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Despite your best intentions, the stabbing pain in your nipples may make you want to give up on breastfeeding. Nipple pain is the most common complaint among lactating women, but nursing should not be a painful process. "Prolonged stabbing or irritating nipple pain is not normal," says Dr. Christina Valentine, medical advisor for Neonatal Nutrition and Lactation at Columbus Children's Hospital. The earlier you catch a problem, the easier it is to fix.
Here are some of the most common causes of nipple pain:
A poor latch
Nipple pain caused by a poor latch is usually immediate and often subsides during feeding. It is also extremely common. Getting the right latch should start right from a baby's first feeding. A new mom should ask her caregiver to place her baby on her stomach as soon as she's born. In about 20 minutes, the baby will start to move toward the breast and usually after 40 minutes, she will latch on. "If the baby latches on their own initiative, the mother is less likely to have problems," says Dr. Jack Newman, head of The Newman Breastfeeding Clinic.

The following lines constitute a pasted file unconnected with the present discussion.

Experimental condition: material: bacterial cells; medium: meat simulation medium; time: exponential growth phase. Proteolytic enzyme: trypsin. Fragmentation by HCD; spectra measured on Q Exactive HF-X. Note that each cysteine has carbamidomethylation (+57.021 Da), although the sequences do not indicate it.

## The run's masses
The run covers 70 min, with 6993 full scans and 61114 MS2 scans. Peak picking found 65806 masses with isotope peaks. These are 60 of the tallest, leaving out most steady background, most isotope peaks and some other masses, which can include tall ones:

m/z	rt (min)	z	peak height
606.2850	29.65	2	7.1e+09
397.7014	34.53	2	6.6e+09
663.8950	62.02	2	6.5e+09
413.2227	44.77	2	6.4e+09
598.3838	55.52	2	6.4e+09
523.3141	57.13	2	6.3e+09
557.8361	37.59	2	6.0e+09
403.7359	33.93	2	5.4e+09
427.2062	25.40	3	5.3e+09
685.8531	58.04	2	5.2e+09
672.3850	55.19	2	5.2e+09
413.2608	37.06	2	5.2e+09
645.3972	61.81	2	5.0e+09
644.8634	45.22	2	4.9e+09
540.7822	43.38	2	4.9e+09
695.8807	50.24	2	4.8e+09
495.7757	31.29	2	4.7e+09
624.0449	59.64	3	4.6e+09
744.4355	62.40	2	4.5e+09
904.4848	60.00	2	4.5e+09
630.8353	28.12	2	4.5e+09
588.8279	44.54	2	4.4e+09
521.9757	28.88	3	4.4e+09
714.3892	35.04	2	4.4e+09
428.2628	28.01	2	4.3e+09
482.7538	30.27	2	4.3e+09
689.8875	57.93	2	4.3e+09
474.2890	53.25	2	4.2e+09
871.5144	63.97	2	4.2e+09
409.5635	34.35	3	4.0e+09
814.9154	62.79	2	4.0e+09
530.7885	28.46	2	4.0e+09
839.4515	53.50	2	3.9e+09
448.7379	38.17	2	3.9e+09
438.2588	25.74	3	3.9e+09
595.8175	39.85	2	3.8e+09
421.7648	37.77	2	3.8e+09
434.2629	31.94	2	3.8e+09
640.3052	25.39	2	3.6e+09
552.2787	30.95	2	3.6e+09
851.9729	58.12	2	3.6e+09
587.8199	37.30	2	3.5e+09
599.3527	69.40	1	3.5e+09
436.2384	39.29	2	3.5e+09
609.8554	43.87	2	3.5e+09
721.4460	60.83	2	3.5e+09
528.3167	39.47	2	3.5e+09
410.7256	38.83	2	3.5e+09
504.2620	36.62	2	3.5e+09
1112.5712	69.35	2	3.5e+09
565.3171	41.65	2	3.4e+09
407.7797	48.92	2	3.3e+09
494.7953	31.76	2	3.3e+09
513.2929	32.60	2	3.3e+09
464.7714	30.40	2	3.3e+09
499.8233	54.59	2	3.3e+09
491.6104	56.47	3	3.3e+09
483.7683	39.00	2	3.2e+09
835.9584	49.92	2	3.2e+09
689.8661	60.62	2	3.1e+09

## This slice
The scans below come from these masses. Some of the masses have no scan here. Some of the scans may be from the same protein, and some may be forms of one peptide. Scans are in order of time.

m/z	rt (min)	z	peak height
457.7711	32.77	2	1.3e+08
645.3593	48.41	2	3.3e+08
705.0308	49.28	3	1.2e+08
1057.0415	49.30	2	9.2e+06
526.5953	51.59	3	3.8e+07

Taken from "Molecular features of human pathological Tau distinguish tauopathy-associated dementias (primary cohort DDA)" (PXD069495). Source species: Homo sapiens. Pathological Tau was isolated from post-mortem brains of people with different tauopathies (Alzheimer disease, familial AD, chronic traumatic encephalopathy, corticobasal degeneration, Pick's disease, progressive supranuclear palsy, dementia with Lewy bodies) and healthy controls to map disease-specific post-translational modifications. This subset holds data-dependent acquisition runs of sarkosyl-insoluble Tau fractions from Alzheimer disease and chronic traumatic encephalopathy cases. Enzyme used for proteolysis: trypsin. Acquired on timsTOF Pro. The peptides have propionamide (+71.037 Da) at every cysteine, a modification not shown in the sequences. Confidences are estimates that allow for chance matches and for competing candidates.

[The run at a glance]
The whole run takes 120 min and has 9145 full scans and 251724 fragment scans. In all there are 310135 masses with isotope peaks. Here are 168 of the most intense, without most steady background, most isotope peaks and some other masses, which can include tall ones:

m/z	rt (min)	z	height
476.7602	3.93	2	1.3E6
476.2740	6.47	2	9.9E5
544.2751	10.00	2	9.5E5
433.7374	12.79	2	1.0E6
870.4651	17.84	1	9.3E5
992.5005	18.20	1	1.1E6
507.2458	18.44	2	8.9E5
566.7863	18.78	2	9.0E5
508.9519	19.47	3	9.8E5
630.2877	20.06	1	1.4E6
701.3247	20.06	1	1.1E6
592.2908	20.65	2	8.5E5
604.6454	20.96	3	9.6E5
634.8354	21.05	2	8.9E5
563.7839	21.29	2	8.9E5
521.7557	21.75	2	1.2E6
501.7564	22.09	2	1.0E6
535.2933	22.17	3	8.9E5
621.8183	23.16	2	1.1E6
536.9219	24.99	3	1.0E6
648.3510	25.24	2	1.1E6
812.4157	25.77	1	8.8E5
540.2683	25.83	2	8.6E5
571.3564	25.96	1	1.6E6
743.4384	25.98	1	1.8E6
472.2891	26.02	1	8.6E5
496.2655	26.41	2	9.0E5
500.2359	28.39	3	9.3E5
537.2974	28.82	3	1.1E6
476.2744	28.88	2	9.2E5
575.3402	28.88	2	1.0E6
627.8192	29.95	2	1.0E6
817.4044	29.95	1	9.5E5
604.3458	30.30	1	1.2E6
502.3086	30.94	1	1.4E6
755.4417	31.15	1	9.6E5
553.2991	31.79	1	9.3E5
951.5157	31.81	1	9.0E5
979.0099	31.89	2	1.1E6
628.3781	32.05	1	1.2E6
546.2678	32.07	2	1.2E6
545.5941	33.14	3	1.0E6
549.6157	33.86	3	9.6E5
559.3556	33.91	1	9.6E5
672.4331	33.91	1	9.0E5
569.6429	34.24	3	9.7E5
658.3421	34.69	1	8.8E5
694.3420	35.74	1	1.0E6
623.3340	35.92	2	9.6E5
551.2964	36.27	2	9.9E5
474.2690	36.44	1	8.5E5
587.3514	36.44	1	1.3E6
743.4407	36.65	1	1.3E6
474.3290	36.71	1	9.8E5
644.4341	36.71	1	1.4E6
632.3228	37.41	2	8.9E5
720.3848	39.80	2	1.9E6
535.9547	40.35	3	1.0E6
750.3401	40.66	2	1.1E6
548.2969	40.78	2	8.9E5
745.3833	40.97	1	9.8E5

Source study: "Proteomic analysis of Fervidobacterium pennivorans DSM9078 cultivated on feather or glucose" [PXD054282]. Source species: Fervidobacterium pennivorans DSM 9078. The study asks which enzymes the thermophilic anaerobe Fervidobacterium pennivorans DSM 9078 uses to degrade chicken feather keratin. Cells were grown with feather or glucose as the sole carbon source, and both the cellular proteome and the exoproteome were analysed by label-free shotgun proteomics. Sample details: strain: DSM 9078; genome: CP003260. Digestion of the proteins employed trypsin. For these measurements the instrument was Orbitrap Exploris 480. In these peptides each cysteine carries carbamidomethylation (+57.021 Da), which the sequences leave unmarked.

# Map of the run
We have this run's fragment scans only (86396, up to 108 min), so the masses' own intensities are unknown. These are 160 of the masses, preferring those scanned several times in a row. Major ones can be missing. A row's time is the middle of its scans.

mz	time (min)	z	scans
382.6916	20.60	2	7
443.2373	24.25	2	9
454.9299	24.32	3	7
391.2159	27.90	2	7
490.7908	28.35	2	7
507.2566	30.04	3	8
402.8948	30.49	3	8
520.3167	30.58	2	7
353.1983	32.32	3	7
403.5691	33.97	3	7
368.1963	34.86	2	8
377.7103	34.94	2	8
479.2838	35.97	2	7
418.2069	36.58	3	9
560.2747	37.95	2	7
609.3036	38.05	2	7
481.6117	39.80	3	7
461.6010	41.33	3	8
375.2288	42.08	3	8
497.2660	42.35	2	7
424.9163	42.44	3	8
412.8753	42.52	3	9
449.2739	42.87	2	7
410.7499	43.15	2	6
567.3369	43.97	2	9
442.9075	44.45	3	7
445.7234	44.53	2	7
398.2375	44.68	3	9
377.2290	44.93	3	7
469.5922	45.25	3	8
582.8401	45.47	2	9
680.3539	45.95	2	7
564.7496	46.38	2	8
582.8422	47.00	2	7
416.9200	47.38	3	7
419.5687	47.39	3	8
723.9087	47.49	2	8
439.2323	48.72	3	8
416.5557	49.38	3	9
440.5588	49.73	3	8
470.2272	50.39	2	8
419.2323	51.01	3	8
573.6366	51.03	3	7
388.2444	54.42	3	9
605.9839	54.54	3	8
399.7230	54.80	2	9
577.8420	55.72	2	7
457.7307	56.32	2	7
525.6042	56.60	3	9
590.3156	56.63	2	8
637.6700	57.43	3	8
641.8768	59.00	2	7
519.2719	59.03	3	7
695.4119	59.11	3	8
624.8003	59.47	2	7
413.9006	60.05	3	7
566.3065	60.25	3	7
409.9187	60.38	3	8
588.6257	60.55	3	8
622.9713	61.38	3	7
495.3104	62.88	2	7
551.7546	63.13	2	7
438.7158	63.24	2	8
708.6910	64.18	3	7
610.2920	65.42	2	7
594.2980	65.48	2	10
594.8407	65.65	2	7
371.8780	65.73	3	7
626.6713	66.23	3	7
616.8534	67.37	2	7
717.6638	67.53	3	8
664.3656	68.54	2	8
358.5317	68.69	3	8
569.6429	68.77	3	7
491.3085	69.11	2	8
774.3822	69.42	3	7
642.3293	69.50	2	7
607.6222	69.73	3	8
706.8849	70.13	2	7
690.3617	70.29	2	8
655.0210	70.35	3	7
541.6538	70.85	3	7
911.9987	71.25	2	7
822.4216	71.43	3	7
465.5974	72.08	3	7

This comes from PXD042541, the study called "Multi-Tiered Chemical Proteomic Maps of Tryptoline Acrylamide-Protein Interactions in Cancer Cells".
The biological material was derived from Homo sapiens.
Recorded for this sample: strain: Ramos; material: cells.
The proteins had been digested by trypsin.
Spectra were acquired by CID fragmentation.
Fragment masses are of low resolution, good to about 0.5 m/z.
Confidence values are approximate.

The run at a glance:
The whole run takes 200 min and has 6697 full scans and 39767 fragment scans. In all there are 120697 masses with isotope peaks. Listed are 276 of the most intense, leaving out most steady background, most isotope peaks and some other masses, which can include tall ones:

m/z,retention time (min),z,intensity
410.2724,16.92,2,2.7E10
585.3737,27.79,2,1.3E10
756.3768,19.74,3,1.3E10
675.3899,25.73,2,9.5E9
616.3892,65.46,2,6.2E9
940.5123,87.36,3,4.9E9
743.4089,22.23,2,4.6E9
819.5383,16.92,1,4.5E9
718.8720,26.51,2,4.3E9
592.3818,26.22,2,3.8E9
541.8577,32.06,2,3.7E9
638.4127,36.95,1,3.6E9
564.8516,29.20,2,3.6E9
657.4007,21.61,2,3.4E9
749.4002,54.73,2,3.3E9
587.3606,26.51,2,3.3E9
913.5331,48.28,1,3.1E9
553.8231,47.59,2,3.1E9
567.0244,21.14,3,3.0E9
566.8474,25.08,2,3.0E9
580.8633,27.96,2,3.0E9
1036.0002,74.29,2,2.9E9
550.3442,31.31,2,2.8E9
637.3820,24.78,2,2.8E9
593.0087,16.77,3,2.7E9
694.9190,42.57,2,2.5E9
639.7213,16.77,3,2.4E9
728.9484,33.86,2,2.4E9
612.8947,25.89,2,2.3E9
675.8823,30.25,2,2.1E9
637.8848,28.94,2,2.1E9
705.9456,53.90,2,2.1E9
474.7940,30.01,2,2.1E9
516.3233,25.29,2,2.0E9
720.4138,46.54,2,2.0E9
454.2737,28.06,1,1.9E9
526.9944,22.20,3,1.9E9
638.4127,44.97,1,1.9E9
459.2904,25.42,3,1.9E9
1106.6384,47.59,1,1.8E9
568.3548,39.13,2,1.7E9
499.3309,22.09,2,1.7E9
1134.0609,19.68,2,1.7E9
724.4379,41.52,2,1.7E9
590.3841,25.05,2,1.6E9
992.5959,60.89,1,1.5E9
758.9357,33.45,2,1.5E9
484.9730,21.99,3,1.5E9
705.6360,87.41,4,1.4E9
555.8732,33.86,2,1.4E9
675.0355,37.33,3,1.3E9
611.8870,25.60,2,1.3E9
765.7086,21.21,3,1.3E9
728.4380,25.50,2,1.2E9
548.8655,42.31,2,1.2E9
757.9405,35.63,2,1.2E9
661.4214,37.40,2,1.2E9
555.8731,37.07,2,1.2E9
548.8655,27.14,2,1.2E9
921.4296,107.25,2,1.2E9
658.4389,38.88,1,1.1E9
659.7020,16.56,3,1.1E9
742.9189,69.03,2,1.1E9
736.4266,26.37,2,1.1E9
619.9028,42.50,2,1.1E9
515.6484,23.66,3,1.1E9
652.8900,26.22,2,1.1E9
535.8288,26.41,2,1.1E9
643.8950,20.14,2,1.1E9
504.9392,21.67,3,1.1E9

To help ensure a proper latch, it's important to make sure the baby is coming at the nipple from an asymmetrical angle so she will not pull down on the nipple. The baby's chin is a great latch indicator–it should bob up and down to show she is getting milk. If not, try gently pushing the chin down so your baby can get more of your nipple in her mouth. The nipple should be completely covered during feeding.
If nothing seems to work, your baby could be tongue-tied. Look to see if her tongue is heart-shaped or if you have trouble fitting your finger under her tongue. A physician can fix the problem with a simple procedure.
Click here for step-by-step instructions on how to get the perfect latch.